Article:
Residents protest about 'health risk' mast
RESIDENTS of a Royston estate are campaigning to stop the installation of potentially dangerous mobile phone antennas. A planning application to erect three antennas on street lights just off Melbourn Road has been submitted to North Herts District Counc
RESIDENTS of a Royston estate are campaigning to stop the installation of potentially dangerous mobile phone antennas.
A planning application to erect three antennas on street lights just off Melbourn Road has been submitted to North Herts District Council by mobile phone firm Vodafone.
But the Templar's Gate Residents Group is objecting to the plans.
Cllr Robert Smith, a Royston town councillor and chairman of the residents group, said:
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"We can no longer trust that we are safe.
"These antennas will lead to increased radiation emissions in this area of Royston. We are extremely worried about the dangerous health risks that will be posed and the seriously adverse effects on our amenities."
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The concerns of the residents centre around the type of masts being installed, which are capable of receiving the more powerful 3G signal which is used on modern mobile phones to transmit large quantities of data.
Cllr Smith said: "A number of international scientific studies show that people living within 500 metres of mobile phone masts can develop life-disrupting adverse affects, including sleep disturbance, headaches and migraines, and impairment of memory, amongst others.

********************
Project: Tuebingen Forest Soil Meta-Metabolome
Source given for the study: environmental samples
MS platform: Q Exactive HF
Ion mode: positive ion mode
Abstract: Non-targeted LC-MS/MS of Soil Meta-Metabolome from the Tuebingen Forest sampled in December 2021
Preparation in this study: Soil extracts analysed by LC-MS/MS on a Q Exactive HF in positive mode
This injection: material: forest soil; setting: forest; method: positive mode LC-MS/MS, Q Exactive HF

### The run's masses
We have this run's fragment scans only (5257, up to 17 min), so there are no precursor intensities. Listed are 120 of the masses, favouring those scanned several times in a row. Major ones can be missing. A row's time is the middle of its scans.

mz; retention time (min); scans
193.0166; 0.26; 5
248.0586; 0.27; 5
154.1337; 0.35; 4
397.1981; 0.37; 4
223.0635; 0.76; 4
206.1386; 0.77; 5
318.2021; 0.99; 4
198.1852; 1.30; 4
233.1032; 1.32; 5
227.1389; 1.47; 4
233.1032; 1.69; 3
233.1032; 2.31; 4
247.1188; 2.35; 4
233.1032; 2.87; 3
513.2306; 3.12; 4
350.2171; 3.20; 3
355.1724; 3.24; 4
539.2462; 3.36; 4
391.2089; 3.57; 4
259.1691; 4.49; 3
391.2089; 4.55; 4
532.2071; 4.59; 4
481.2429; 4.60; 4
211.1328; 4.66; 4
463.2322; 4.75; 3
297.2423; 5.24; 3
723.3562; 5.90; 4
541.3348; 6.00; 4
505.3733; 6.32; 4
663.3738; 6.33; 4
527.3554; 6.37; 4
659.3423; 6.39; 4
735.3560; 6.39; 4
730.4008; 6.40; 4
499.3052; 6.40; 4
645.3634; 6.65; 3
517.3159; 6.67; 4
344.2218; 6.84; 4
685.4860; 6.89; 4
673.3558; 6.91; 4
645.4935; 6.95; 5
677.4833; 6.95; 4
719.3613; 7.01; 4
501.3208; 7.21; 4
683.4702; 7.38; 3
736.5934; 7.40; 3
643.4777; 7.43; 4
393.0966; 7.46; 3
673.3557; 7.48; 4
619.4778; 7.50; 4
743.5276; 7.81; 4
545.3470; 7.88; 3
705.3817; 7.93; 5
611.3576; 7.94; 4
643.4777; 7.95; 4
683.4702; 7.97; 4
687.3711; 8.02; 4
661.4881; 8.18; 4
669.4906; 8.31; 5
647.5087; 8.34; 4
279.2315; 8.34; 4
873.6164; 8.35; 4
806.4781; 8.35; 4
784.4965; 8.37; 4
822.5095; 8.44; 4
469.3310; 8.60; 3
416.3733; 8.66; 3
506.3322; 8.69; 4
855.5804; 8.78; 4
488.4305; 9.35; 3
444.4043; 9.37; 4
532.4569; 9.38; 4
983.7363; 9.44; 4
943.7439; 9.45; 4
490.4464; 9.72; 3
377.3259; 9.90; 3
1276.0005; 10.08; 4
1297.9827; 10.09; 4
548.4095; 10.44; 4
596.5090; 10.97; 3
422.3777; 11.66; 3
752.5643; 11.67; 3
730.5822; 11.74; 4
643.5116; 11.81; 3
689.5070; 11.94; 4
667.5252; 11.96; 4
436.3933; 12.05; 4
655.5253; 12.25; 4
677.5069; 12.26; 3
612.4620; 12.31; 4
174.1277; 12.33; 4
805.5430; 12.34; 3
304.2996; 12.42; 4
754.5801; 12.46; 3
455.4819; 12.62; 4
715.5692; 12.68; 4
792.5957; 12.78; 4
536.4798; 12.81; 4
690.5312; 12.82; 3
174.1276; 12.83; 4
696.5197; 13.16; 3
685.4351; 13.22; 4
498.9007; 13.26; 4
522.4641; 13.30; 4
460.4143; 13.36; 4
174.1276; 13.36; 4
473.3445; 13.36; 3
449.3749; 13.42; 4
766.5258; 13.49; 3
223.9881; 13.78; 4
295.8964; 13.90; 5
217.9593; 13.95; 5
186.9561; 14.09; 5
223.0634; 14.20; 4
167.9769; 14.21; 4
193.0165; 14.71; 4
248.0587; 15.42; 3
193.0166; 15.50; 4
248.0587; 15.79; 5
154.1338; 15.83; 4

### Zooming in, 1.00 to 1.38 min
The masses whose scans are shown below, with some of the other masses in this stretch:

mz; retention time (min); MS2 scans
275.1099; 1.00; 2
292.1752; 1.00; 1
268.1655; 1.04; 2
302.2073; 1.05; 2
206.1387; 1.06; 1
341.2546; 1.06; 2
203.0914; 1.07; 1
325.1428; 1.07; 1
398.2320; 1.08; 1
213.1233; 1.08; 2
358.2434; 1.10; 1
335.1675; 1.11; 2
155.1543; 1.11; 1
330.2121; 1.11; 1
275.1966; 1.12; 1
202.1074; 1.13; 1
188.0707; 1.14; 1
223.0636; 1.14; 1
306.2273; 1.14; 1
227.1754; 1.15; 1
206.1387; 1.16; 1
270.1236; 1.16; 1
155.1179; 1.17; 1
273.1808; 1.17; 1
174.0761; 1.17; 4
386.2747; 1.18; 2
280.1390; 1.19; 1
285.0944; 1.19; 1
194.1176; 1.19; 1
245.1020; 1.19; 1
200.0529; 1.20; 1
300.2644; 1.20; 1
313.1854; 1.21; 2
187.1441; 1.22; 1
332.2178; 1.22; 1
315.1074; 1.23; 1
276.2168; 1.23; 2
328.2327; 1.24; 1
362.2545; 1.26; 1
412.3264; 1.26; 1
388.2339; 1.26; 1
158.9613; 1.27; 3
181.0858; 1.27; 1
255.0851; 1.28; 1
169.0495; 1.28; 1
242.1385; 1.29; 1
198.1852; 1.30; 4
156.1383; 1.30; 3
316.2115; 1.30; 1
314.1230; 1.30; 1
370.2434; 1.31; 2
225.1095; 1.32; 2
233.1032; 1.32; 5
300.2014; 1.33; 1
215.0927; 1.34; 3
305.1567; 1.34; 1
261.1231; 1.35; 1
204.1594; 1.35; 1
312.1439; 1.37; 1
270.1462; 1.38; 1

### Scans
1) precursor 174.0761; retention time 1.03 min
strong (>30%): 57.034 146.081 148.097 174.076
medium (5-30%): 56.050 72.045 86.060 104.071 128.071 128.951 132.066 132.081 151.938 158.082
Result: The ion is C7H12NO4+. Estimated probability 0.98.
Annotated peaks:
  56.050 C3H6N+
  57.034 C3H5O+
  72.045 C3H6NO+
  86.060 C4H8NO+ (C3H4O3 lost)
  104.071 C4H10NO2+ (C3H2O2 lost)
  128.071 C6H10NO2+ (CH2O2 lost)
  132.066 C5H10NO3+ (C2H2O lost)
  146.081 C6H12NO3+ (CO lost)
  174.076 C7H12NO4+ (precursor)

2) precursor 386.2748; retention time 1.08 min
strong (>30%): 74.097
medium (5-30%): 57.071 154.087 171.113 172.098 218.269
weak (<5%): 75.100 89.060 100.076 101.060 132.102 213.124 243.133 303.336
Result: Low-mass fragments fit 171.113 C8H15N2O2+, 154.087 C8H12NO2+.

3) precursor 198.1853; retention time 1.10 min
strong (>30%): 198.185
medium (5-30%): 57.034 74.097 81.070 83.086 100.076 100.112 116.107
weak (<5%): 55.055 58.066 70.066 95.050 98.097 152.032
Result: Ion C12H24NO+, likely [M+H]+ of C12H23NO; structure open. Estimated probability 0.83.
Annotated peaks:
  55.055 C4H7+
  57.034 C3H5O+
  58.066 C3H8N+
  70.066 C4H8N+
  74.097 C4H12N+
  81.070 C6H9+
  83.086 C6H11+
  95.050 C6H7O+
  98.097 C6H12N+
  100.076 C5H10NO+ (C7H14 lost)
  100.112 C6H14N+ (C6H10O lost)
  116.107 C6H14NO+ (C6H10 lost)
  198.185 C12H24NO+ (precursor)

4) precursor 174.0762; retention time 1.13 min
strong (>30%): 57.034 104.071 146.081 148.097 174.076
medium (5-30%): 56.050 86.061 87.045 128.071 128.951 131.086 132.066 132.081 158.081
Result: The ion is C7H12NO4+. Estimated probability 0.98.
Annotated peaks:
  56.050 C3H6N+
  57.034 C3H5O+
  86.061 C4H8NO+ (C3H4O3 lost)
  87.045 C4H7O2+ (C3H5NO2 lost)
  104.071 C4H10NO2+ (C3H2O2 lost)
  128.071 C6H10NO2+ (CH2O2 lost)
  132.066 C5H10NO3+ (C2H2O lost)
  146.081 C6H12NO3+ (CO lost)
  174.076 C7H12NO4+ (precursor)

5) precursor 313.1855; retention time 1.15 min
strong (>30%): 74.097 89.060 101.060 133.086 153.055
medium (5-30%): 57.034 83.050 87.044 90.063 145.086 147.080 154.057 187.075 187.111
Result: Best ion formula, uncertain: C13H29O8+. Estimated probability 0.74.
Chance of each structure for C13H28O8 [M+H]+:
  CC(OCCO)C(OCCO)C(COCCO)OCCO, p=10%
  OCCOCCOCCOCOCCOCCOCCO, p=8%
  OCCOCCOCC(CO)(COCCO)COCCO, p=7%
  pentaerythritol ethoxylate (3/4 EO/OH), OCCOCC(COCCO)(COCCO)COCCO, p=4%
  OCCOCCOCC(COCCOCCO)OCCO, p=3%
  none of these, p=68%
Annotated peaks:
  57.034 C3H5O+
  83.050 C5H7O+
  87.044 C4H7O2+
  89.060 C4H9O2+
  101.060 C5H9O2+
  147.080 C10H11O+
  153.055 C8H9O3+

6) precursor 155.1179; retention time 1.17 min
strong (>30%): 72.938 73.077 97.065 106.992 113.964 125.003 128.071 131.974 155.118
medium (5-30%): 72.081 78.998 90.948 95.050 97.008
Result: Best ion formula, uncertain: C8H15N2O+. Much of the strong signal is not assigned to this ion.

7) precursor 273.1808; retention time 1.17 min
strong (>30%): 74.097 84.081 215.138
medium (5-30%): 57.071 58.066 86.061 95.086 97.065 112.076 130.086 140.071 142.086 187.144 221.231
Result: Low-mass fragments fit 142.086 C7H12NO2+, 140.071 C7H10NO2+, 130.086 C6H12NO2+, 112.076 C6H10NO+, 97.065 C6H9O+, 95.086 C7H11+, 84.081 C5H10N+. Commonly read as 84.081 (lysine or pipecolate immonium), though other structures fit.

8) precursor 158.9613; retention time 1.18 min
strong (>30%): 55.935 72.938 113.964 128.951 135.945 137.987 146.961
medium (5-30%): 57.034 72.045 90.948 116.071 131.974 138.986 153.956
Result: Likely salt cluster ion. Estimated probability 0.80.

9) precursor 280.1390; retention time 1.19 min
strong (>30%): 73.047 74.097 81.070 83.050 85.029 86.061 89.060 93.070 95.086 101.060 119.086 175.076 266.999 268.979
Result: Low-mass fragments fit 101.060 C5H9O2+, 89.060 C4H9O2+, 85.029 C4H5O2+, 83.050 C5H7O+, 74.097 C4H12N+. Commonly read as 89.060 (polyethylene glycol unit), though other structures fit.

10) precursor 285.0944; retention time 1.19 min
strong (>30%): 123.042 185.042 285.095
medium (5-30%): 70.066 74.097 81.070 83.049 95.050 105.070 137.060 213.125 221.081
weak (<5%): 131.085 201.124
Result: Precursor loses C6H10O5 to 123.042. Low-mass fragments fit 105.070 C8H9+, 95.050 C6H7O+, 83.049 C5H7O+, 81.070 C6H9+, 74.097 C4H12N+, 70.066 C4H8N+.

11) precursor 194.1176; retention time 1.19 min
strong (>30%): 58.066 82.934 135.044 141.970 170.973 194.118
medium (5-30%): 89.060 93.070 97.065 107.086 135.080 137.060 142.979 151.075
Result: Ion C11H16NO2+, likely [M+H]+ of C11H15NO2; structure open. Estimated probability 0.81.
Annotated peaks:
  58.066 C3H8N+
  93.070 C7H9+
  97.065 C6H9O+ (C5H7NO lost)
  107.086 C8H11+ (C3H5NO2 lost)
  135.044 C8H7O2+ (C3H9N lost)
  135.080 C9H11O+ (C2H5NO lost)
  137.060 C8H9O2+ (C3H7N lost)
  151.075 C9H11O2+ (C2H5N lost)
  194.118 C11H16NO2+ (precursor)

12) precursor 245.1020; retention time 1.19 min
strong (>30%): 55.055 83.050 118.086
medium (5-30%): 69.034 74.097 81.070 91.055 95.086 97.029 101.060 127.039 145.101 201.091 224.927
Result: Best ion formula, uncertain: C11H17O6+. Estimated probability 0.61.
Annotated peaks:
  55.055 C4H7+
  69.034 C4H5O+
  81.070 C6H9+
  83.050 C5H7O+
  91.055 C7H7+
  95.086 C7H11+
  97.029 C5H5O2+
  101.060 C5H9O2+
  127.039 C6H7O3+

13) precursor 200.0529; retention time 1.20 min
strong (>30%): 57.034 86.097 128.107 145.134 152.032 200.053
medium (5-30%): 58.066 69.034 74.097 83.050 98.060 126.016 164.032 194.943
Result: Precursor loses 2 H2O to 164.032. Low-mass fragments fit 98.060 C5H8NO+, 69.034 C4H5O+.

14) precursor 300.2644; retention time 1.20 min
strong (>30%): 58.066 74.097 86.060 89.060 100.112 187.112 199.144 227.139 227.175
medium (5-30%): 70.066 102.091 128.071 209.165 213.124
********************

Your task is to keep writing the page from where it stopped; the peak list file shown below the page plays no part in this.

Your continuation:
"The 3G antennas at this location will result in pulsing radio frequency microwave radiation beaming out and polluting an extensive residential area of Royston."
If erected, the masts will be located within 200 metres of the cycle/footpath which is being built in 2010 as part of the Coombes Hole underpass project.
The residents have lodged a formal objection with the district council, asking that they be protected from the "insidious potential health risks".
Cllr Smith added: "We want our local environment to be as safe as possible, especially for the more vulnerable in the community. If the proposed installation goes ahead, we will feel extremely anxious about our health and safety and that of our families."
A spokesman for Vodafone said: "The proposed Vodafone radio base station is required to improve the 2G and 3G coverage to our customers in the area. This will reduce the number of dropped calls in the local area and provide our customers with access to mobile broadband with speeds similar to those offered by fixed line broadband suppliers.
"Vodafone wrote to the ward councillors and several local residents as part of its pre-application consultation for this site.
"We recognise that some communities are concerned regarding the deployment of radio base stations. All of our base stations are designed, built and operated in accordance with stringent international guidelines.
"Typical public exposures from our base stations will be many hundreds, if not thousands, of times below these guidelines.